There is no greater joy to be had on Broadway right now — perhaps on the entire planet, come to think of it — than watching James Corden in the lead of the hilarious British import “One Man, Two Guvnors.” Adapting liberally from the 18th century play “The Servant of Two Masters,” which itself was a takeoff on classic commedia dell’arte, playwright Richard Bean has created a rollicking story of one Francis Henshall, who in trying to make his way in the world accepts positions to serve both the upper class Stanley Stubbers and the villain Roscoe Crabbe, whom we discover almost instantaneously is really his twin sister Rachel in disguise.
Roscoe may have been killed by Stanley and has fled, with Rachel, who’s in love with Stanley, in pursuit. These are the “two guvnors” Henshall tries to serve, and this is just one of the interconnected plots too numerous to explain.
And why spoil the fun?
All of this plotting is just a structure on which to hang physical comedy, over-the-top gags, and the relentless pursuit, by Francis, of something to eat.
As Francis, Corden commands the stage with an amazing ease and is so in the moment that when the unexpected happens, he simply rolls with it — and leaves the audience rolling in the aisles. Corden is the embodiment of comic inspiration that leads to genius and plays so wonderfully with the rest of the cast that one wishes the show would never end — just pause long enough so your sides can stop aching from the laughing.
The entire company is spectacular, directed with perfection by Nicholas Hytner. Their timing is impeccable, and each of the silly characters is beautifully rendered. Oliver Chris is hilarious as the twit Stanley. Jemima Rooper is excellent as Roscoe/ Rachel, and Tom Edden plays an octogenarian waiter who on his first day at the pub has to serve two madcap dinners up and down a flight of stairs. His physical clowning — and his work with Corden — leaves you breathless from laughter.
The play has been set in 1961, and there is also a band, the Craze, that plays pastiche period music by Grant Olding that’s just sensational.
There are, I’m told, some people who don’t like this kind of humor, and if you’re one of them, then this may not be for you. But for everyone else, it’s a high point of the theater season and the most refreshing comic treat Broadway has had in a a long time.
ONE MAN, TWO GUVNORS | Music Box Theater | 239 W. 45th St. | Tue. at 7 p.m.; Wed.-Sat. at 8 p.m.; Wed., Sat. at 2 p.m.; Sun. at 3 p.m. | $26.50-$126.50 | telecharge.com or 212-239-6200
The only pleasure one can possibly derive from watching Matthew Broderick’s performance in “Nice Work If You Can Get It” is to sit there and wonder who the producers might have hired who could actually do the role. There couldn’t be a more wrong-headed choice than Broderick to play the singing, dancing playboy millionaire Jimmy Winter, who the script says is “dripping with charm.” Broderick’s performance is about as charm-free as it could be.
Most of his performance consists of rehashing his whiny line-readings from “The Producers.” His singing is reedy, and he delivers the songs as if by rote, with no understanding of what he’s saying. His dancing is tentative and lumbering. He’s so inept that he very nearly sinks the whole shebang while taking some of the most beloved Gershwin songs in the American Songbook and brutally trampling them under his unsure foot.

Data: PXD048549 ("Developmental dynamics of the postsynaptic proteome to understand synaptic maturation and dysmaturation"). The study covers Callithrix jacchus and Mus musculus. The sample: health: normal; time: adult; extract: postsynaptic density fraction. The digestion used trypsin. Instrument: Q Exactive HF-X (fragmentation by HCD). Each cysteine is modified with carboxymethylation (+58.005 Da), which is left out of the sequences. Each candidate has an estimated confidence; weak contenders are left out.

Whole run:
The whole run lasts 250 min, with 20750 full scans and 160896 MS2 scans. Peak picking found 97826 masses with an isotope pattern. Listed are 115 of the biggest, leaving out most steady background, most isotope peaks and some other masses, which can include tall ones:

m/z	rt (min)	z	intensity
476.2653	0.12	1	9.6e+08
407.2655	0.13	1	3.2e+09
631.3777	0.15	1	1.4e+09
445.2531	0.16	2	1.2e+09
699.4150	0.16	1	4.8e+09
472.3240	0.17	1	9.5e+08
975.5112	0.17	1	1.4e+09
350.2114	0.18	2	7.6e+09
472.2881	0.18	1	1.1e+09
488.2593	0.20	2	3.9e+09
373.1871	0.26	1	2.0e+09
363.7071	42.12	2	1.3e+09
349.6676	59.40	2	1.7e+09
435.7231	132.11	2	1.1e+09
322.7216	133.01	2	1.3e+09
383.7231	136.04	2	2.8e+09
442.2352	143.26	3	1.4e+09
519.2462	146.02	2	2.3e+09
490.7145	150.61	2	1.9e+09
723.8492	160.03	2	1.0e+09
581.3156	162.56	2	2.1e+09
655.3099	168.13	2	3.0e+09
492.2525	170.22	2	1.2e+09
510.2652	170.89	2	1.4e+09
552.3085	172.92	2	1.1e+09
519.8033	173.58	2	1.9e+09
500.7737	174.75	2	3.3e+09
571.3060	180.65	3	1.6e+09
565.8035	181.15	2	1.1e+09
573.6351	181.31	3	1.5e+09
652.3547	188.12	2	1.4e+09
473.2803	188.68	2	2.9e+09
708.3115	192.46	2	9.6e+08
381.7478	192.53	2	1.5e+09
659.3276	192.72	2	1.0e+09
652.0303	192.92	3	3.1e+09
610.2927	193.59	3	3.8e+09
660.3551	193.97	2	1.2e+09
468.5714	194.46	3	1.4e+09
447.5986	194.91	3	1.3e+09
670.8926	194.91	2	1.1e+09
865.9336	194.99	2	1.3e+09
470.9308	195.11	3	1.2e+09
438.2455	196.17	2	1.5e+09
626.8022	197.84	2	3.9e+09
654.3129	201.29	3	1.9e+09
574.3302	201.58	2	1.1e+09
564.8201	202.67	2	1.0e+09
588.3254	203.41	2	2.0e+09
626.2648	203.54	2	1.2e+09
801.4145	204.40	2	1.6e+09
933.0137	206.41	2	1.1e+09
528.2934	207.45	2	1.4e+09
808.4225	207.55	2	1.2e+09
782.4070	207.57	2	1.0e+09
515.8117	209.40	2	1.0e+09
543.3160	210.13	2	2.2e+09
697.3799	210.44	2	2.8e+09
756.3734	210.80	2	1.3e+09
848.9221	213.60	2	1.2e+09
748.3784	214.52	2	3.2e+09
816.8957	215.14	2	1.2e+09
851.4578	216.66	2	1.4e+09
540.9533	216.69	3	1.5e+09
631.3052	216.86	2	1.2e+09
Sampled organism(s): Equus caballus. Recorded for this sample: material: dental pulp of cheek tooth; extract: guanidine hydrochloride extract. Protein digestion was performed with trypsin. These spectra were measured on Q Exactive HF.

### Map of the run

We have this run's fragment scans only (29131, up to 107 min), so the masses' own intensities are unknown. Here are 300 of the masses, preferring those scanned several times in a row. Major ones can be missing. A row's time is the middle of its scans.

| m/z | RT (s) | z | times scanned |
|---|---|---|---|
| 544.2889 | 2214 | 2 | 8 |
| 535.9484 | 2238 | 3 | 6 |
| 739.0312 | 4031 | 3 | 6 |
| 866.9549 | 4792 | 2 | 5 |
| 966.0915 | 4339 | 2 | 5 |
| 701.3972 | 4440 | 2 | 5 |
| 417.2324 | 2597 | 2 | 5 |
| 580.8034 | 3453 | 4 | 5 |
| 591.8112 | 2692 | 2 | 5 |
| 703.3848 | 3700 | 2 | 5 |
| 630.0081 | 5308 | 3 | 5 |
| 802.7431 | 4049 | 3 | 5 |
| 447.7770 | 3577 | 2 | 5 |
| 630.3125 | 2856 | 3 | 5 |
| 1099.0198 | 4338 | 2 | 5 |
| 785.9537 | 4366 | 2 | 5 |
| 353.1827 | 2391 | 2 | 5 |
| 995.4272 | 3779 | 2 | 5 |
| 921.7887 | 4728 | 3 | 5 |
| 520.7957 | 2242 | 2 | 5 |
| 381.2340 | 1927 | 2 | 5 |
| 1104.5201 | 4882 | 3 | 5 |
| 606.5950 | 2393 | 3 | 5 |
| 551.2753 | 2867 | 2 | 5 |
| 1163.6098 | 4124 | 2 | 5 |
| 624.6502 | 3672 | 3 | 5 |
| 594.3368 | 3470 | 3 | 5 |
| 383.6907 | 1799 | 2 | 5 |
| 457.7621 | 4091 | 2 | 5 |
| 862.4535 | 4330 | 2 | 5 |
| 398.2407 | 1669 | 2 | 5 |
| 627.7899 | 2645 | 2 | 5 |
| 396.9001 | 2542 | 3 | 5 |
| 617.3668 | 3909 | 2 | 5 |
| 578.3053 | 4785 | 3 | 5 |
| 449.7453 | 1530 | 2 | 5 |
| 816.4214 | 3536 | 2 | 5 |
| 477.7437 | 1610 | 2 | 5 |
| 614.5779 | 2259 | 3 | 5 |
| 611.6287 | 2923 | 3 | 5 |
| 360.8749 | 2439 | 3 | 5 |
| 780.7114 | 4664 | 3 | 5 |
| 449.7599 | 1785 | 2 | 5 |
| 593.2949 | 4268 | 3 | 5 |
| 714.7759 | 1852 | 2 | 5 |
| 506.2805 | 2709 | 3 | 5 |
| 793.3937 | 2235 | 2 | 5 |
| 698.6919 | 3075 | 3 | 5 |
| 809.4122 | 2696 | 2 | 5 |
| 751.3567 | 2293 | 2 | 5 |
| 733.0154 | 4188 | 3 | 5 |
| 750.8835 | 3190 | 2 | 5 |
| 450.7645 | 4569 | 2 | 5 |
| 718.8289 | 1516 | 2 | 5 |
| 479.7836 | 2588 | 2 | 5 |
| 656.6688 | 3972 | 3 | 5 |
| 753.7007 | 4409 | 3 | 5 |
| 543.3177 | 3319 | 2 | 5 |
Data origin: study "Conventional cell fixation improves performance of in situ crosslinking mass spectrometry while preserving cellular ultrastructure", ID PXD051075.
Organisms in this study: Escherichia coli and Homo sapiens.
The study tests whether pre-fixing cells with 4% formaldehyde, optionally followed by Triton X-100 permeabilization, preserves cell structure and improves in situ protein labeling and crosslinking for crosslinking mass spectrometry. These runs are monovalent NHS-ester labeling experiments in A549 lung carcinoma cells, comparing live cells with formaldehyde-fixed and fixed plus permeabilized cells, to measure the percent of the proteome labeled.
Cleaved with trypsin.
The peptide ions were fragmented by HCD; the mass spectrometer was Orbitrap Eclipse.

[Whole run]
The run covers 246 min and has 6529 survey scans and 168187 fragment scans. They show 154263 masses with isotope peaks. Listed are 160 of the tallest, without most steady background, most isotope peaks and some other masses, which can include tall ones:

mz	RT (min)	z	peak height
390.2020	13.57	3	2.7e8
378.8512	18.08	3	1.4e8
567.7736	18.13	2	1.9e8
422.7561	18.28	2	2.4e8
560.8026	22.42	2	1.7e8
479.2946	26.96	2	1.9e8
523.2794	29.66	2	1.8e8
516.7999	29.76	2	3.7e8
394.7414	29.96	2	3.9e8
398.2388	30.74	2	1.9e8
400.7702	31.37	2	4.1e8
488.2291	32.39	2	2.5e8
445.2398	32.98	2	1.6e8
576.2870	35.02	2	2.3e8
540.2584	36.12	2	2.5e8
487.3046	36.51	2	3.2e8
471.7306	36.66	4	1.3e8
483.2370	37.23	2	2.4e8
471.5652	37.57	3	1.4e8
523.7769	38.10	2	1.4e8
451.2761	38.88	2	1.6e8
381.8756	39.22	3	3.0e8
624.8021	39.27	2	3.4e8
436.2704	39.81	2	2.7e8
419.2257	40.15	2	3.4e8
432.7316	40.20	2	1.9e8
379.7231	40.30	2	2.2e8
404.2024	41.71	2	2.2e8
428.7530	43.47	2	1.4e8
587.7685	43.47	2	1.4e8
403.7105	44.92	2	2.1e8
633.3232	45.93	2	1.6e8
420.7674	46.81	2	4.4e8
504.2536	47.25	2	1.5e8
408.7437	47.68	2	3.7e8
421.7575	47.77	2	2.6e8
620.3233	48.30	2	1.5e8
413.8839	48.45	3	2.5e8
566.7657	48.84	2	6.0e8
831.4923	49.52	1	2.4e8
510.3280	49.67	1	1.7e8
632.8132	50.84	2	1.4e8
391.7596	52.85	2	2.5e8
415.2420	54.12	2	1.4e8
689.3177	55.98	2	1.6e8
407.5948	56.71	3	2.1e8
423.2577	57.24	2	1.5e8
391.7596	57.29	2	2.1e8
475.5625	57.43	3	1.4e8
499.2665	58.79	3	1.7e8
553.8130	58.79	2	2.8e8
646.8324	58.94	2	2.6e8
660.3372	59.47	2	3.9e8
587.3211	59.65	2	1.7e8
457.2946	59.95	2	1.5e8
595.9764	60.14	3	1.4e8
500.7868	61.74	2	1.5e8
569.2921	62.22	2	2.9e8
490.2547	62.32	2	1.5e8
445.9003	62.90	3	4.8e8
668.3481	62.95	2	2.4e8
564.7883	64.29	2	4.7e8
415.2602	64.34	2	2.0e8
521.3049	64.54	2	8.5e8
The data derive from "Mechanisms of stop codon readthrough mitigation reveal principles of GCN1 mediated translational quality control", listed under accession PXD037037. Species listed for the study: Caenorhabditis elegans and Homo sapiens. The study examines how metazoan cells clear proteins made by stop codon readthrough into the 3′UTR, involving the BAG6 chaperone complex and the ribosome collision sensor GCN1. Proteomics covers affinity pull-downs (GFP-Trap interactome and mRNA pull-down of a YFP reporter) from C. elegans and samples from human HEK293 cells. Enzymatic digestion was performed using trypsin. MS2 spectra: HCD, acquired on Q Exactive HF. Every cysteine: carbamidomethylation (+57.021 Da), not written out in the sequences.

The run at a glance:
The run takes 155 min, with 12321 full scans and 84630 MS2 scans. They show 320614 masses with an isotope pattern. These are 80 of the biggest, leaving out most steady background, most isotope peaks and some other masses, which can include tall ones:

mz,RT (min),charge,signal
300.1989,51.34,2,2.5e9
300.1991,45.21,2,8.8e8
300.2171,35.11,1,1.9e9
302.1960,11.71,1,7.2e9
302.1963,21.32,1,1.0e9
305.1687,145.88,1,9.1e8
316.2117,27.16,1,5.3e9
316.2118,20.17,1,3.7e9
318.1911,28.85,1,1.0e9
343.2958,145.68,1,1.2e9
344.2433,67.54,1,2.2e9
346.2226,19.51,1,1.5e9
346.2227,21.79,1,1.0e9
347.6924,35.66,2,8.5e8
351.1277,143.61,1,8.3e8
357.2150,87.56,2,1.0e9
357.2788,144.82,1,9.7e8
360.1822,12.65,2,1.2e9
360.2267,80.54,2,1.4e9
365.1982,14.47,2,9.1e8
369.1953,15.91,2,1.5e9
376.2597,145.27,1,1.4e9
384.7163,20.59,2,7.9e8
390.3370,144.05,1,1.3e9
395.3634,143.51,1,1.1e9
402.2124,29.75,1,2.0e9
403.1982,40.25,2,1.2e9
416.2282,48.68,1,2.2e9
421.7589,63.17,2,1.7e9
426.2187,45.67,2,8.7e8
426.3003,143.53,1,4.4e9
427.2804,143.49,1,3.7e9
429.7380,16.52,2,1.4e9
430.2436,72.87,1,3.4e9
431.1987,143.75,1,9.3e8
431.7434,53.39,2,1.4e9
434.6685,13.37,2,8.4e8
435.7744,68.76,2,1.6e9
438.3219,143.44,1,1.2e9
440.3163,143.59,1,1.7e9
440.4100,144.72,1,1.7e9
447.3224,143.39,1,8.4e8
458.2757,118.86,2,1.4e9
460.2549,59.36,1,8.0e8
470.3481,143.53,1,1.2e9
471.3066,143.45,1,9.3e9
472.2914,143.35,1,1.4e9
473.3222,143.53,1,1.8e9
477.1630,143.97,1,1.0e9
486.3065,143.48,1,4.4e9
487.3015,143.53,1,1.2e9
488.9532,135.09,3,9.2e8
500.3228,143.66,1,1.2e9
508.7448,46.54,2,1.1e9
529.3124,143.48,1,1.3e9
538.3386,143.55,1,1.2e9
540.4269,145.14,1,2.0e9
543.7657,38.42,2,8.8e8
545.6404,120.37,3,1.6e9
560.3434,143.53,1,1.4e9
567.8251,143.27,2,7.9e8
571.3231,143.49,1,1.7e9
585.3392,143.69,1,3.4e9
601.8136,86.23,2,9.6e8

Gershwin mash-ups are nothing new to Broadway. Both “My One and Only” and “Crazy For You” created new books to showcase the songs. But both of those had actors who knew how to sell a number. Watching Broderick, one sighs for the lack of Harry Groener and Tommy Tune — not to mention Judy Benson and Twiggy — who made Gershwin glow on all levels.
“Nice Work” has a book by Joe DiPietro, who has borrowed from Guy Bolton and P.G. Wodehouse to create the flimsy story replete with bootleggers, prohibitionists who discover the sauce, chorines, and mismatched lovers. The book has its charming moments, but mostly exists to tie songs together and give performers their star turns.
And there are some star turns to be had, despite Broderick’s best efforts at sucking everything on stage into his own personal void. Kelli O’Hara as Billie, the bootlegger dressed as a man who falls for Jimmy, is outstanding, especially given the circumstances. The reward for returning from intermission is to hear her sing “But Not For Me.” In fact, every time O’Hara is on either alone or with anyone other than Broderick, she has the inimitable pluck and sparkle required for a trouser role.
In supporting roles, Judy Kaye as the battle-axe reformer who changes her tune when she gets a taste of demon rum is hilarious. Michael McGrath as Billie’s sidekick forced into the role of butler at Jimmy’s Long Island estate, where the bootleggers had hoped to hide out, has all the low comedy meant as counterpoint to Jimmy’s sophistication. Unfortunately, McGrath is left to do all the lifting himself, and he does it marvelously.
Kathleen Marshall seems to have directed around Broderick. She’s got a great ensemble, and the lavish show is nice to look at thanks to Derek McClane’s sets and Martin Pakledinaz’s costumes. For all their efforts, though, it’s unfortunate that saddled with a miscast leading man, they weren’t able to get passable — let alone nice — work out of this rich material.
NICE WORK IF YOU CAN GET IT | Imperial Theatre | 249 W. 45th St. | Tue., Thu. at 7 p.m. | Wed., Fri.-Sat. at 8 p.m.; Wed., Sat. at 2 p.m.; Sun. at 3 p.m. | $46.50-$136.50 | telecharge.com or 212-239-6200